Big Victory In Effort To Curb Libel Tourism–Trout Point Lodge v. Handshoe (Forbes Cross-Post)
By Eric Goldman
Trout Point Lodge, Ltd. v. Handshoe, 2013 WL 4766530 (5th Cir. Sept. 5, 2013)
Compared to other countries, the United States has relatively narrow defamation laws. The First Amendment significantly restricts defamation claims, and legislatures have provided additional defendant protections such as 47 USC 230 and anti-SLAPP laws. To protect United States residents from being subject to the more expansive defamation laws of other countries, Congress enacted the SPEECH Act in 2010. The SPEECH Act says that defamation judgments from other countries can’t be enforced in the United States unless the ruling is consistent with U.S. law. Last week, in an important precedent-setting ruling, a federal appeals court blocked enforcement of a Canadian defamation judgment due to the SPEECH Act.
Handshoe is a Mississippi blogger/griper. He repeatedly criticized a Louisiana public official, and that evolved into criticisms of the plaintiffs, Nova Scotia residents who Handshoe asserted were business partners of the initial target. The plaintiffs sued Handshoe in a Nova Scotia court for defamation. Handshoe did not fight that lawsuit, so the Nova Scotia court issued a default judgment against him and awarded the plaintiffs injunctive relief plus hundreds of thousands of dollars in damages.
Armed with this Nova Scotia court victory, the plaintiffs asked a Mississippi court to enforce it, which Handshoe contested. The federal Fifth Circuit Court of Appeals confirmed that the SPEECH Act precluded enforcement of the Nova Scotia defamation judgment. The court held that Nova Scotia’s defamation laws do not protect defendants as much as U.S. law does because defamation plaintiffs don’t have to prove that the defendant’s statements are actually false (in Canada, a defendant must show the truth of its statements). The court also held that the plaintiffs’ allegations in Canada would not have established defamation if asserted in a United States courts.
What happens next? The plaintiffs could appeal this ruling to the U.S. Supreme Court, although that would undoubtedly fail. In theory, the plaintiffs could sue in Nova Scotia court again but try to satisfy the higher burdens required by U.S. law; or they could sue Handshoe in Mississippi. At this point, a Mississippi lawsuit probably would be untimely (due to the statute of limitations, apparently 1 year in Mississippi for defamation), and it may be untimely in Nova Scotia. If so, there’s probably no place left to sue. As a result, the Fifth Circuit probably ended the plaintiffs’ case.
Bobby Truitt, Handshoe’s lawyer, sent me the following comment:
We were gratified that the Court of Appeal affirmed the District Court’s dismissal of this case, in this first published decision interpreting the SPEECH Act, which Congress enacted in 2010.
The Courts, and the Act itself, affirmed the sanctity of free speech in our country. This decision demonstrates that foreign libel tourism will not be tolerated in our country, and with the advent of bloggers and other non-traditional types of media, the decision extends free speech freedoms to them, as well as main stream journalist.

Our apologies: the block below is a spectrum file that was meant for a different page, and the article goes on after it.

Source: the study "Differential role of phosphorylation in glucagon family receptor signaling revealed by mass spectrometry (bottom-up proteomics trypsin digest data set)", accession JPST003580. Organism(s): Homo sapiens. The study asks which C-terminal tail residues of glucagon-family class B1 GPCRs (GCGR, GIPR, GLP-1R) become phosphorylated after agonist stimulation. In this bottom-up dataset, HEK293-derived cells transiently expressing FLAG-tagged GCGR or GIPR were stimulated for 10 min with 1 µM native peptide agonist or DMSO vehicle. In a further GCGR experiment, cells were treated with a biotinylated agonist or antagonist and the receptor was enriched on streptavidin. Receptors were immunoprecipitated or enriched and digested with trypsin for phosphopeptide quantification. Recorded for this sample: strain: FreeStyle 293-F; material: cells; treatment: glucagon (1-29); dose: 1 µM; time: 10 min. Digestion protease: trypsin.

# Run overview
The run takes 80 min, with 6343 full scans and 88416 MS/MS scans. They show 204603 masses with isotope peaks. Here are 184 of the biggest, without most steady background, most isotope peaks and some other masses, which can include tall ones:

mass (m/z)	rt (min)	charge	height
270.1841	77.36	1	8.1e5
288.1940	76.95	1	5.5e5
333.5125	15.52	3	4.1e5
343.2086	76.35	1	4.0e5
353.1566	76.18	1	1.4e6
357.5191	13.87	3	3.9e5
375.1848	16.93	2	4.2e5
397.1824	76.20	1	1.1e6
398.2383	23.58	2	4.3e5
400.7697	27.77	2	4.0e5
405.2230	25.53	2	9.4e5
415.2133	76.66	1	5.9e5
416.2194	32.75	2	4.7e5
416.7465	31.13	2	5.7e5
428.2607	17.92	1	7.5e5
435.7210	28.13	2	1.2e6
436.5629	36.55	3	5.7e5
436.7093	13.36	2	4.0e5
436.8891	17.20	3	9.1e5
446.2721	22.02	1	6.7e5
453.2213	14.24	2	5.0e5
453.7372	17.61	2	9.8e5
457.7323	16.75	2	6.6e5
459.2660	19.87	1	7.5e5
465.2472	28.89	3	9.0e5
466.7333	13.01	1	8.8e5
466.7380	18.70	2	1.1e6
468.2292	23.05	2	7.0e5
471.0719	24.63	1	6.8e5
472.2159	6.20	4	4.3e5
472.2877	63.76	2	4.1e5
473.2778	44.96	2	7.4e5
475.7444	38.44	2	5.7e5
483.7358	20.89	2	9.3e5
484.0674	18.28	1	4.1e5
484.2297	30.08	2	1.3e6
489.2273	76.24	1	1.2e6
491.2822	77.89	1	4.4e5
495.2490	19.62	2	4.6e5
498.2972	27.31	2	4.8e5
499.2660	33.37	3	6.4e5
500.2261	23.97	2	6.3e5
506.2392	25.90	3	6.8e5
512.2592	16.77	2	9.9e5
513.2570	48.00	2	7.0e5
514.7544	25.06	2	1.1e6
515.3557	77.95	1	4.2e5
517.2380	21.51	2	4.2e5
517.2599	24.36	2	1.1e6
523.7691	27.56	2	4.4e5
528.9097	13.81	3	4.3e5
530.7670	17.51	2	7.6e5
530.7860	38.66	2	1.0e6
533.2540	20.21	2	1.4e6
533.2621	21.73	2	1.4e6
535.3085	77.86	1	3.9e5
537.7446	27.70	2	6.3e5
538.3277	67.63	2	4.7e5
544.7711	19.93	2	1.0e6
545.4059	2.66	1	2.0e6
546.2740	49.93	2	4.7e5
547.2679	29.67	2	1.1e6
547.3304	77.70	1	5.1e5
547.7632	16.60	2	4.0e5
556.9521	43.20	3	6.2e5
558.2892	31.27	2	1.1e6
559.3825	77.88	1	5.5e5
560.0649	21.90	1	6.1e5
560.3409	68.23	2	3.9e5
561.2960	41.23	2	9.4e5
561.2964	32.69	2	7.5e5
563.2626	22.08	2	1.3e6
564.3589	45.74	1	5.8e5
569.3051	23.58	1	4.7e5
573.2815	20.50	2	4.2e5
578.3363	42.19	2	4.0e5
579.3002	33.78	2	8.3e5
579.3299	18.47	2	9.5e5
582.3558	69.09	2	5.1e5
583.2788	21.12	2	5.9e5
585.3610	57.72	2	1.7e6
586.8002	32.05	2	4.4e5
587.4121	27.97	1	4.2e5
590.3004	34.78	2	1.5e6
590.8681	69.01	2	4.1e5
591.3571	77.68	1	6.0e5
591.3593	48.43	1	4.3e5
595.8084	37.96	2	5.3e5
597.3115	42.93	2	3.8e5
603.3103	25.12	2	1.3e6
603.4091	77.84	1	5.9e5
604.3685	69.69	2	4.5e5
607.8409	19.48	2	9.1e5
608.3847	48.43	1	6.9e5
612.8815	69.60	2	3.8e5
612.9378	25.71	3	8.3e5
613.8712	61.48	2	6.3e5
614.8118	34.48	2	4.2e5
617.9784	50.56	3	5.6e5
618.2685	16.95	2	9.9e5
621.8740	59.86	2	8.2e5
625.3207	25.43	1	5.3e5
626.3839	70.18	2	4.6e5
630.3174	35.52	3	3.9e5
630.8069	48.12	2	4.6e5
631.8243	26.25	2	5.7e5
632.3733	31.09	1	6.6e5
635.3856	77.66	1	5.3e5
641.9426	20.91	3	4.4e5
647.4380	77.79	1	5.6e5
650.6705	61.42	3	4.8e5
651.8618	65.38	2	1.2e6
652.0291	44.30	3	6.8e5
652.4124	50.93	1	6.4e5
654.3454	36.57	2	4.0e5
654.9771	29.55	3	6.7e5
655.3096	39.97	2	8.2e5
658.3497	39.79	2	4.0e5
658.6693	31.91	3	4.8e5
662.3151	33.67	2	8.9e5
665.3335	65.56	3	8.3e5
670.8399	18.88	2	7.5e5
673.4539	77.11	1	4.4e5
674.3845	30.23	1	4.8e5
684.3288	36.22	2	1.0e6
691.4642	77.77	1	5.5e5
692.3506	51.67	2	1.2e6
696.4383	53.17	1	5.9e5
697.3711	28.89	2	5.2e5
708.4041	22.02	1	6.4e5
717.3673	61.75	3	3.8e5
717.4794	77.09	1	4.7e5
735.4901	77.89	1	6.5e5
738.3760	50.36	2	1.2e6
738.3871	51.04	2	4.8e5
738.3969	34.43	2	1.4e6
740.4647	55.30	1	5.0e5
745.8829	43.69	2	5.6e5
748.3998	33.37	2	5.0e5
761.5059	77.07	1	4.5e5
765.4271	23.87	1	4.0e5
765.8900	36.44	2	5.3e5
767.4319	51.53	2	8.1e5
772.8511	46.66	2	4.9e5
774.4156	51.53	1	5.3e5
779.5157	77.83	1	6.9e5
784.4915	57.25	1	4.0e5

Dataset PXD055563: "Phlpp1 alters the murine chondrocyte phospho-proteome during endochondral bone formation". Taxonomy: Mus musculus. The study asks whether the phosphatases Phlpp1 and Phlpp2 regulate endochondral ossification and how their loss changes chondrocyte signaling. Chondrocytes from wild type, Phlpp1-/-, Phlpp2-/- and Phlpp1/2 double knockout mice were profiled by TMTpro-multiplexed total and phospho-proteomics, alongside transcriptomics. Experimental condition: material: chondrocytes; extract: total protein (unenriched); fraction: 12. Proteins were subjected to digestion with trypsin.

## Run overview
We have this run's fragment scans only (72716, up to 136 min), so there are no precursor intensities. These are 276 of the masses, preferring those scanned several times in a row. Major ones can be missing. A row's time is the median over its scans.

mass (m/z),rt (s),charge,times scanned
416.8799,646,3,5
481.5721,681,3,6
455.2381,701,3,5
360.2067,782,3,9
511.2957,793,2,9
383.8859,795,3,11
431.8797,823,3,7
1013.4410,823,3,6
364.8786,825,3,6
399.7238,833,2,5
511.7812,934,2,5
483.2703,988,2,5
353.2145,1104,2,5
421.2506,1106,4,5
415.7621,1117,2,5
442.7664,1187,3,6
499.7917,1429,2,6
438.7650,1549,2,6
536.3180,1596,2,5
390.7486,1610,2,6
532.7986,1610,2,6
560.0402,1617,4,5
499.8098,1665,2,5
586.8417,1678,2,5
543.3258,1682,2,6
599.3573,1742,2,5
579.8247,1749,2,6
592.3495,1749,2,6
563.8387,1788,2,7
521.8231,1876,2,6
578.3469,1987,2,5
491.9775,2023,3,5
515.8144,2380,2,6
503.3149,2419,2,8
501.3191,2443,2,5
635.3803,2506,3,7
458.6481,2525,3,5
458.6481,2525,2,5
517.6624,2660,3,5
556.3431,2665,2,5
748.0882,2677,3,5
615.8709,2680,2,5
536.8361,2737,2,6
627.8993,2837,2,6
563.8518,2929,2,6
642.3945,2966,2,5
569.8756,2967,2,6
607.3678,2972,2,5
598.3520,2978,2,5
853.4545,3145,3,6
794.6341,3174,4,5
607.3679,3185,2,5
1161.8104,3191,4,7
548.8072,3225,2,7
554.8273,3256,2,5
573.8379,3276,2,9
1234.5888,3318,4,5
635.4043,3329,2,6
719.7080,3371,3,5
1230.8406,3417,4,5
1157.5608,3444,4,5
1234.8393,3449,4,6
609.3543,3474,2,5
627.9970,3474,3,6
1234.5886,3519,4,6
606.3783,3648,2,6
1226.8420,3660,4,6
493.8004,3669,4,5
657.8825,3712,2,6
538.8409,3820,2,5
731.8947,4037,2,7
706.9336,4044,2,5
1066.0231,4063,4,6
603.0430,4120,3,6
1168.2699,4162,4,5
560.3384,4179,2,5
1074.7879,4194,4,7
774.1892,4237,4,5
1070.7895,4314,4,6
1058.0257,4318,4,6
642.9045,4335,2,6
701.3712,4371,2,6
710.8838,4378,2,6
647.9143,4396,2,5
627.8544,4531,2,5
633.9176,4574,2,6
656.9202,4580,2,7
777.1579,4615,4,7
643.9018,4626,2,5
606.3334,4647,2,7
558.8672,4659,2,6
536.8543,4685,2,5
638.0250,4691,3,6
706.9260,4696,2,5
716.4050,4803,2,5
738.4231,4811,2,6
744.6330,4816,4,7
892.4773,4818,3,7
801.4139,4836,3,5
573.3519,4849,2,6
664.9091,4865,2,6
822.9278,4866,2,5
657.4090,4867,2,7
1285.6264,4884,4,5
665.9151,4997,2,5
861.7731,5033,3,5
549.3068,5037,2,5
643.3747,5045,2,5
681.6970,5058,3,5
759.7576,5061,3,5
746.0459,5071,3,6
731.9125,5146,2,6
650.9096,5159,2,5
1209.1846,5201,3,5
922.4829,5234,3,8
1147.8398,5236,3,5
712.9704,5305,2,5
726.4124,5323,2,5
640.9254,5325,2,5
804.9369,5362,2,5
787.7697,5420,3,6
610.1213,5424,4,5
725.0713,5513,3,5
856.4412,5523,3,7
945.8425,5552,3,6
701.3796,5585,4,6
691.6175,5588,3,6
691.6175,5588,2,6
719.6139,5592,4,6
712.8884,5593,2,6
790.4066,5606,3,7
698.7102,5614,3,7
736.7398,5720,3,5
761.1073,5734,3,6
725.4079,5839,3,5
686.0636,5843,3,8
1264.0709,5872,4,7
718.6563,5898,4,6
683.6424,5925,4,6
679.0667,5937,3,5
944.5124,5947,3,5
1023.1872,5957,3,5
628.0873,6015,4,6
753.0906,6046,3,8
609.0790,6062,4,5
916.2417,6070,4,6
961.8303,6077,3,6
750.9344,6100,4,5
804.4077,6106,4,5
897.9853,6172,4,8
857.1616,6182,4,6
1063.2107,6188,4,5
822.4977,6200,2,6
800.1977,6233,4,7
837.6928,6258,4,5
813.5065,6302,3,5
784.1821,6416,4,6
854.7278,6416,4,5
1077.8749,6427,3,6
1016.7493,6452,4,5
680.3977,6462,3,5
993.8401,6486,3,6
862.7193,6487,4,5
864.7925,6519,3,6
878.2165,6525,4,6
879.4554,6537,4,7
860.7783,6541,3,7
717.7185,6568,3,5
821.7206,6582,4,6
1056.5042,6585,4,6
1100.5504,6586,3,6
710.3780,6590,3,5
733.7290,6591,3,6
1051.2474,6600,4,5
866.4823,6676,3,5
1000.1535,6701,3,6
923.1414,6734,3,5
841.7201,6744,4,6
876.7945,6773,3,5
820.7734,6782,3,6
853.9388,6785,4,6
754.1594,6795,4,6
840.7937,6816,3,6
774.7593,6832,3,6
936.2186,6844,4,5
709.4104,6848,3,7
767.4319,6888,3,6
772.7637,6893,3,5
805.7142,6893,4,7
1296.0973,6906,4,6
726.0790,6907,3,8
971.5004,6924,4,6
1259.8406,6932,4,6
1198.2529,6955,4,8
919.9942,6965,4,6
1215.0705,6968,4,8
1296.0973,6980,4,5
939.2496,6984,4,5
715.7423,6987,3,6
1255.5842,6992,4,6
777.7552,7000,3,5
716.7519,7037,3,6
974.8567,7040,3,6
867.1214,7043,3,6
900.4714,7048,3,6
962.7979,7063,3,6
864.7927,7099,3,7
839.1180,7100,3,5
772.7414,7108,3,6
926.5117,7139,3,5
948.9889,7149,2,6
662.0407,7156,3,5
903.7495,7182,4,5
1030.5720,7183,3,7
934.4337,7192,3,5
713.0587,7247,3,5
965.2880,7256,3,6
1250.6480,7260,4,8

In this case, the Canadian plaintiffs simply did not prove up their case, but the Court’s ruling certainly holds that, even if they had proven the underlying facts of their case, they would not have been able to enforce their judgment for over 1/2 million dollars.
* The SPEECH Act curbs libel tourism. Congress enacted SPEECH Act to combat libel tourism–which occurs when plaintiffs bring defamation lawsuits in countries with more plaintiff-favorable laws than the U.S.’s. For example, England was a notorious destination for libel tourists because its defamation law was tilted towards plaintiffs (as least, before its recent Defamation Act reforms).
This is the first appellate opinion applying the SPEECH Act, and it’s a big win in the battle against libel tourism. The ruling suggests that the SPEECH Act works exactly as Congress intended. Indeed, the SPEECH Act encourages defamation plaintiffs to sue U.S. defendants in the United States; otherwise, the plaintiff usually will have to litigate the case twice, as the SPEECH Act means United States give effectively no deference to foreign defamation judgments. As a result, I’m optimistic that the SPEECH Act will effectively dissuade defamation plaintiffs from gaming international differences in defamation law.
* Unenforceable judgments are worthless. More frequently than you might imagine, I see Internet-related lawsuits where the plaintiff wins in court but obtains an unenforceable judgment. These lawsuits are almost always economically irrational. Most plaintiffs want actual remedies from their cases, not just a court’s stamp of approval, so spending time and money to get no useful remedies is effectively a loss. As I teach my Internet Law students, the first step in litigation is to determine if the case will produce enforceable remedies. If not, skip it.
In this case, after over two years of litigation, the plaintiffs have a pretty-looking default judgment from a Canadian court, big legal bills and no actual remedies–an entirely foreseeable outcome in light of the SPEECH Act. This provides a good cautionary tale for future plaintiffs.
Note: A couple years ago, I was a defense expert in a related lawsuit by the plaintiffs.
[Photo credit: sign with a libel concept // ShutterStock]